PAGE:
April 3, 2000 (Chantilly, Va.) -- If ever there were a case for strength in
numbers, mammography may be it, say breast cancer experts.
Women seeking mammograms can find the highest quality screenings from
radiologists and doctors who have years of experience performing and reading
mammograms on a daily basis. Also, those organizations that meet high
professional standards of safety and quality should display a Food and Drug
WebMD senior writer Miranda Hitti interviewed breast cancer survivors as part
of a series for Breast Cancer Awareness Month. The series, called “Me & the
Girls,” explores the personal stories of these women after they were diagnosed
with breast cancer.
Breast cancer survivor Zunilda Guzman, 39, lives in the Miami area. Guzman
noticed a lump on her chest in April 2008 and thought it might be related to
her breast implants. She asked her gynecologist to schedule a mammogram, and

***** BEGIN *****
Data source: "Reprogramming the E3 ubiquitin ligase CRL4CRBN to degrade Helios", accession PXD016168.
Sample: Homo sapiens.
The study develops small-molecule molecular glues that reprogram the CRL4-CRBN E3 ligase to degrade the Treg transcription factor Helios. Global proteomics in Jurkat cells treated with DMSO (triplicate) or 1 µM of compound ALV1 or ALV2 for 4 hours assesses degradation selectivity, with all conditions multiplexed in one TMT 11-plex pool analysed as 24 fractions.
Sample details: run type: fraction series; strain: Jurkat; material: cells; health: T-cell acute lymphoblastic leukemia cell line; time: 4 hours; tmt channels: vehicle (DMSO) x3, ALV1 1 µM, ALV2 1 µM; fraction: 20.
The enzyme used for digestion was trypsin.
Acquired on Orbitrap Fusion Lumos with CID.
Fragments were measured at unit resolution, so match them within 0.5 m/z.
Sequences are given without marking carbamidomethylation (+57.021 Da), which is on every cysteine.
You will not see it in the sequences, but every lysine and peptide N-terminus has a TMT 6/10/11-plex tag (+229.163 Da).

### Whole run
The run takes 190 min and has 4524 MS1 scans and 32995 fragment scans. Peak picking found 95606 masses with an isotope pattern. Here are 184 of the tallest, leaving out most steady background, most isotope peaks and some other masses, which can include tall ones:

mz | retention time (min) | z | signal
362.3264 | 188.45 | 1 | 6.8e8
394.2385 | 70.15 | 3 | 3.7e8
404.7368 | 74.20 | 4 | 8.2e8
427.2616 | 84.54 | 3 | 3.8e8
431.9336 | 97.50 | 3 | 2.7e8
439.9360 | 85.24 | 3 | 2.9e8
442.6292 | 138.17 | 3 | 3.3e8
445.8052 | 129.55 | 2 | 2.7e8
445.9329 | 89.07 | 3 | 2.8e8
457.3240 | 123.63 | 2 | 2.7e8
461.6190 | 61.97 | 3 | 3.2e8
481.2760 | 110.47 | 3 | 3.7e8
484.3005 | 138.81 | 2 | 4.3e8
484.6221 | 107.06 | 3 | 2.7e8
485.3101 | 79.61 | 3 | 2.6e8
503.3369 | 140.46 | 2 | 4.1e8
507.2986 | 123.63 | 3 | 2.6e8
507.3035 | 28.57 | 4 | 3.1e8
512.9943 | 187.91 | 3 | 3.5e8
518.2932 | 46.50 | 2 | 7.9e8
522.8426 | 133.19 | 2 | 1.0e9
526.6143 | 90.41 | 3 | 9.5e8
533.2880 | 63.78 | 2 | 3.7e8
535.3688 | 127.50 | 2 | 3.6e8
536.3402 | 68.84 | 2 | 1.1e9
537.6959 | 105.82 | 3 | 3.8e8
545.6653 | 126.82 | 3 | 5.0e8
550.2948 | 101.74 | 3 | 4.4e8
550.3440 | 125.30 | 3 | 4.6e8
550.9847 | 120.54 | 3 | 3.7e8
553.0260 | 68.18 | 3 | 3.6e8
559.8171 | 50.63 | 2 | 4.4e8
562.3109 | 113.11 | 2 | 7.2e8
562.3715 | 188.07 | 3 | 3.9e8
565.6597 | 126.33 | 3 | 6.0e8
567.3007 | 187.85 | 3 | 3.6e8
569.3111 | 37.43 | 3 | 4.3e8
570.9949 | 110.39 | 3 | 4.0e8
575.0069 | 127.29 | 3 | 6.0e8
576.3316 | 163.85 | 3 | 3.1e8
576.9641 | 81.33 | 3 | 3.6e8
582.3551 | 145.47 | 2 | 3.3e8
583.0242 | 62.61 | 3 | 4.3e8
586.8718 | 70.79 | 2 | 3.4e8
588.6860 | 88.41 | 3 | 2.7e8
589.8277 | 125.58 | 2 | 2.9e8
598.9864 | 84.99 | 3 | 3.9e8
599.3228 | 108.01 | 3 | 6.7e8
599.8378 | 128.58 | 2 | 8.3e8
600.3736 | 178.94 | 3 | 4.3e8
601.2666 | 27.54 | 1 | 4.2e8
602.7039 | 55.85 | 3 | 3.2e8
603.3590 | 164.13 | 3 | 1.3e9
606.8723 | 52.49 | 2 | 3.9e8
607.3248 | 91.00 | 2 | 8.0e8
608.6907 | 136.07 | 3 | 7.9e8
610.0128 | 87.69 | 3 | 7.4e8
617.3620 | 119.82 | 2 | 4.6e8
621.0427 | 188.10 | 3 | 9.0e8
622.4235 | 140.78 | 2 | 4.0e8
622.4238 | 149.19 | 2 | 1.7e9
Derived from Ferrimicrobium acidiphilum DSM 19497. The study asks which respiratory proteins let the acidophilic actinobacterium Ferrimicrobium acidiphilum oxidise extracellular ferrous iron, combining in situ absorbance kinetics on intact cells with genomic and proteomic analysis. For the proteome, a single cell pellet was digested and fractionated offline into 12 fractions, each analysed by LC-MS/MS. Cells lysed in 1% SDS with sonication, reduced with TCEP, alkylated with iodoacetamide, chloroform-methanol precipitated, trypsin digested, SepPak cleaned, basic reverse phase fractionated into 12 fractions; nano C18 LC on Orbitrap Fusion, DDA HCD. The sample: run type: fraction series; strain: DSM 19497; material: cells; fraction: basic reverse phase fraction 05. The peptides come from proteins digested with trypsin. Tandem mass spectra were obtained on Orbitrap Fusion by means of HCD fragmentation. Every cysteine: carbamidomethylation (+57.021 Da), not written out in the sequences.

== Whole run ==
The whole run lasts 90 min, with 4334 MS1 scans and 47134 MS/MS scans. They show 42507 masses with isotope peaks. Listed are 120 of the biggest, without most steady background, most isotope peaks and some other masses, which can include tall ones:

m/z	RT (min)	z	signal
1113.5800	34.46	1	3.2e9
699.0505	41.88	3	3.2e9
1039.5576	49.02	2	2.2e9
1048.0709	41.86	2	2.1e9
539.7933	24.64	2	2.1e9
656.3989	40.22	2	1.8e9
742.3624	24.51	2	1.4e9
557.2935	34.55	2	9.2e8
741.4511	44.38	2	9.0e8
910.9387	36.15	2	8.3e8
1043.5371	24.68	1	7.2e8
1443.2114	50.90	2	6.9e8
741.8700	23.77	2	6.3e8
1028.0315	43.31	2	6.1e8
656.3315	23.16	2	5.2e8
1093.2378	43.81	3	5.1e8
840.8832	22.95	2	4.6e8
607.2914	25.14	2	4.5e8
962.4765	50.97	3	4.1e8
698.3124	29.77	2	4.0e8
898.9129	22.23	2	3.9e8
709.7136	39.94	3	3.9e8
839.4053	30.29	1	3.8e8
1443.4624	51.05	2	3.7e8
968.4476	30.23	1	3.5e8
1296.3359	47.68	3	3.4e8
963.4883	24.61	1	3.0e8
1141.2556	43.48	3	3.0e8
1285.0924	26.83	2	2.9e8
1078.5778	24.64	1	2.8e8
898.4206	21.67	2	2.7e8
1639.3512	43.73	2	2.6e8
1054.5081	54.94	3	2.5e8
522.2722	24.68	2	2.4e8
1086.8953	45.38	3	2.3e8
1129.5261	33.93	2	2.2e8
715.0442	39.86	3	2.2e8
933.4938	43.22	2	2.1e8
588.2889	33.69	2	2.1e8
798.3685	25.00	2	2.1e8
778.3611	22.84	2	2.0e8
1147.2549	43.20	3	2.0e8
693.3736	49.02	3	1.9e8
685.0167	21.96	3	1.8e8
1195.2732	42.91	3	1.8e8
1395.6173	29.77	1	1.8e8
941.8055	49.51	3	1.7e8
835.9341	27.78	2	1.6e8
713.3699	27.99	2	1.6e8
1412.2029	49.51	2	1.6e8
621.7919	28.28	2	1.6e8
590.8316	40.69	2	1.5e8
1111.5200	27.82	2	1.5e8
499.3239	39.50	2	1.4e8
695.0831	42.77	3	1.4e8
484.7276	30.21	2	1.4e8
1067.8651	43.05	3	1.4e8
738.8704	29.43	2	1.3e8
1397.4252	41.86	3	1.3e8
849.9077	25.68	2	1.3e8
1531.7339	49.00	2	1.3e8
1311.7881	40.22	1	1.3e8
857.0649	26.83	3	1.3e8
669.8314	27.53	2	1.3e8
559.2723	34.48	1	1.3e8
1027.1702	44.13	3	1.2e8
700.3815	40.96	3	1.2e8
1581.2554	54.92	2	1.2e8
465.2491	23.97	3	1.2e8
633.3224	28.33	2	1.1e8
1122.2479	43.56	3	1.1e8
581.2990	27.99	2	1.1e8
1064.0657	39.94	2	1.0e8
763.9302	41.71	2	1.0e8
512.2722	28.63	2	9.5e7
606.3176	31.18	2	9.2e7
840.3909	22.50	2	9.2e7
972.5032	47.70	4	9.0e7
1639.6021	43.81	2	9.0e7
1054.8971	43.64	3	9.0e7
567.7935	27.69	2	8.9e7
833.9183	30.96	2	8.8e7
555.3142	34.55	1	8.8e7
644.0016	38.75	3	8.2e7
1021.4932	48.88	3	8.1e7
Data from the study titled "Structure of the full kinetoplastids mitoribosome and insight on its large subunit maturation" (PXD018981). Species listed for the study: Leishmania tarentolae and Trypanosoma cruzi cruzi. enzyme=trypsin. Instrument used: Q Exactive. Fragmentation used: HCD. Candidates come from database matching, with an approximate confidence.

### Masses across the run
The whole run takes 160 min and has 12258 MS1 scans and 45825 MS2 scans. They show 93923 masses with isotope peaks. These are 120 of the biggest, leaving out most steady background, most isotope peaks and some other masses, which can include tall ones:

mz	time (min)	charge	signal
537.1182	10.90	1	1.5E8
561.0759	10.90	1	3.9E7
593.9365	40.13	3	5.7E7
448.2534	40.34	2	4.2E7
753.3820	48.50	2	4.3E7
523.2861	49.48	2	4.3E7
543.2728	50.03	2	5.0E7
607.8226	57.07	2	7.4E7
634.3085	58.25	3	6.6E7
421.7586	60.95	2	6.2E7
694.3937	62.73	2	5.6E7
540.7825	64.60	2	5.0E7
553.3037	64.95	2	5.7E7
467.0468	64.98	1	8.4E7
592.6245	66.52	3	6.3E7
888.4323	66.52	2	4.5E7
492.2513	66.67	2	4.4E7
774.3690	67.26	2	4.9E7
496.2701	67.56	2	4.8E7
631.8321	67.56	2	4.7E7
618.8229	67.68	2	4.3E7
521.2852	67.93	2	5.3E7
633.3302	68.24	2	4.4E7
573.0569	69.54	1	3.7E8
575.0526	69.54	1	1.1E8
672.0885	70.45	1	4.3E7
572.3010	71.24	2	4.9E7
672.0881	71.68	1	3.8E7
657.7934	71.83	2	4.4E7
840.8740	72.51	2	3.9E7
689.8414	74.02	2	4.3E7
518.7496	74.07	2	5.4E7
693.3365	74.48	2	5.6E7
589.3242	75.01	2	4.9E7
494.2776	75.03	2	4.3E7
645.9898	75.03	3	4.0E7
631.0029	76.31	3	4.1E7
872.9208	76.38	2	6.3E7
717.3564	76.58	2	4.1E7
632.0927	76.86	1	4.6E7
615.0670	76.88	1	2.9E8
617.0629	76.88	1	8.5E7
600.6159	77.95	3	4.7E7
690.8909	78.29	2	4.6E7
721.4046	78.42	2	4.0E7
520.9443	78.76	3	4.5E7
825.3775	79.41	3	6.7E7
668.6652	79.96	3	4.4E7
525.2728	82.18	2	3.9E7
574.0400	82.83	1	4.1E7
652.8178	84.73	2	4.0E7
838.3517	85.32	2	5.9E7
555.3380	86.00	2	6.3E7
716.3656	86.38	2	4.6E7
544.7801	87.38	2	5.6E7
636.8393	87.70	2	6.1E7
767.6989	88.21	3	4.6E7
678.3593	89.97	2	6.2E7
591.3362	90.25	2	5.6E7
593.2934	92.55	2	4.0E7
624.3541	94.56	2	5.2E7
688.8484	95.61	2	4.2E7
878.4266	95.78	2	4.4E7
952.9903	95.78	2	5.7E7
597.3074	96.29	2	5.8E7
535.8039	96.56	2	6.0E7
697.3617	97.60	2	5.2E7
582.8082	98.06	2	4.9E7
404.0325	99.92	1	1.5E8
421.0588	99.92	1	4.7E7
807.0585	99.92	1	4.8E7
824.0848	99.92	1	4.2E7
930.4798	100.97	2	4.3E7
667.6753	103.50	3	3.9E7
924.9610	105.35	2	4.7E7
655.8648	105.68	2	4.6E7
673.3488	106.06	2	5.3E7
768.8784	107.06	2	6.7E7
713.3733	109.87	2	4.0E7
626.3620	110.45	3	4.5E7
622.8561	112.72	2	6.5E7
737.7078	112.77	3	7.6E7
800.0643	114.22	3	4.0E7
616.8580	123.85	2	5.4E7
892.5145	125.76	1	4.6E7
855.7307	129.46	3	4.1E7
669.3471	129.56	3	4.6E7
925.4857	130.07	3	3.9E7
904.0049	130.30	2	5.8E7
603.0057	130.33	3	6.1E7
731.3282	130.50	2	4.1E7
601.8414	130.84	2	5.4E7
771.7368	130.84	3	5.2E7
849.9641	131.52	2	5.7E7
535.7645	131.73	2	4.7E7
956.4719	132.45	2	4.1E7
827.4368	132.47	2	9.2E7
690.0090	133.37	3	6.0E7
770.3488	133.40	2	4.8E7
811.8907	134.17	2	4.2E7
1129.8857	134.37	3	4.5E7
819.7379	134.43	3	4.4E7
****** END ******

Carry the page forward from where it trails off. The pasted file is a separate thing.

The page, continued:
"I think it is important that women know that they are at a certified
mammogram center, so they know that the machines are evaluated on an annual
basis,'' says Barbara Brenner, Executive Director of Breast Cancer Action, a
San Francisco-based advocacy group.
"And we always tell women under 50 that when they decide to have their
first mammogram, they should schedule time right after the screening to sit
down and ask questions. They should go to a place that will show them the
pictures and answer questions about what can and cannot be seen.''
According to the American Cancer Society, women should go to the same
facility every year, if possible, so that new and old mammograms can be
compared. The society also recommends that women take copies of their
mammograms with them if they move, so that doctors at their new facility can do
Michael D. Towle writes regularly for WebMD on health and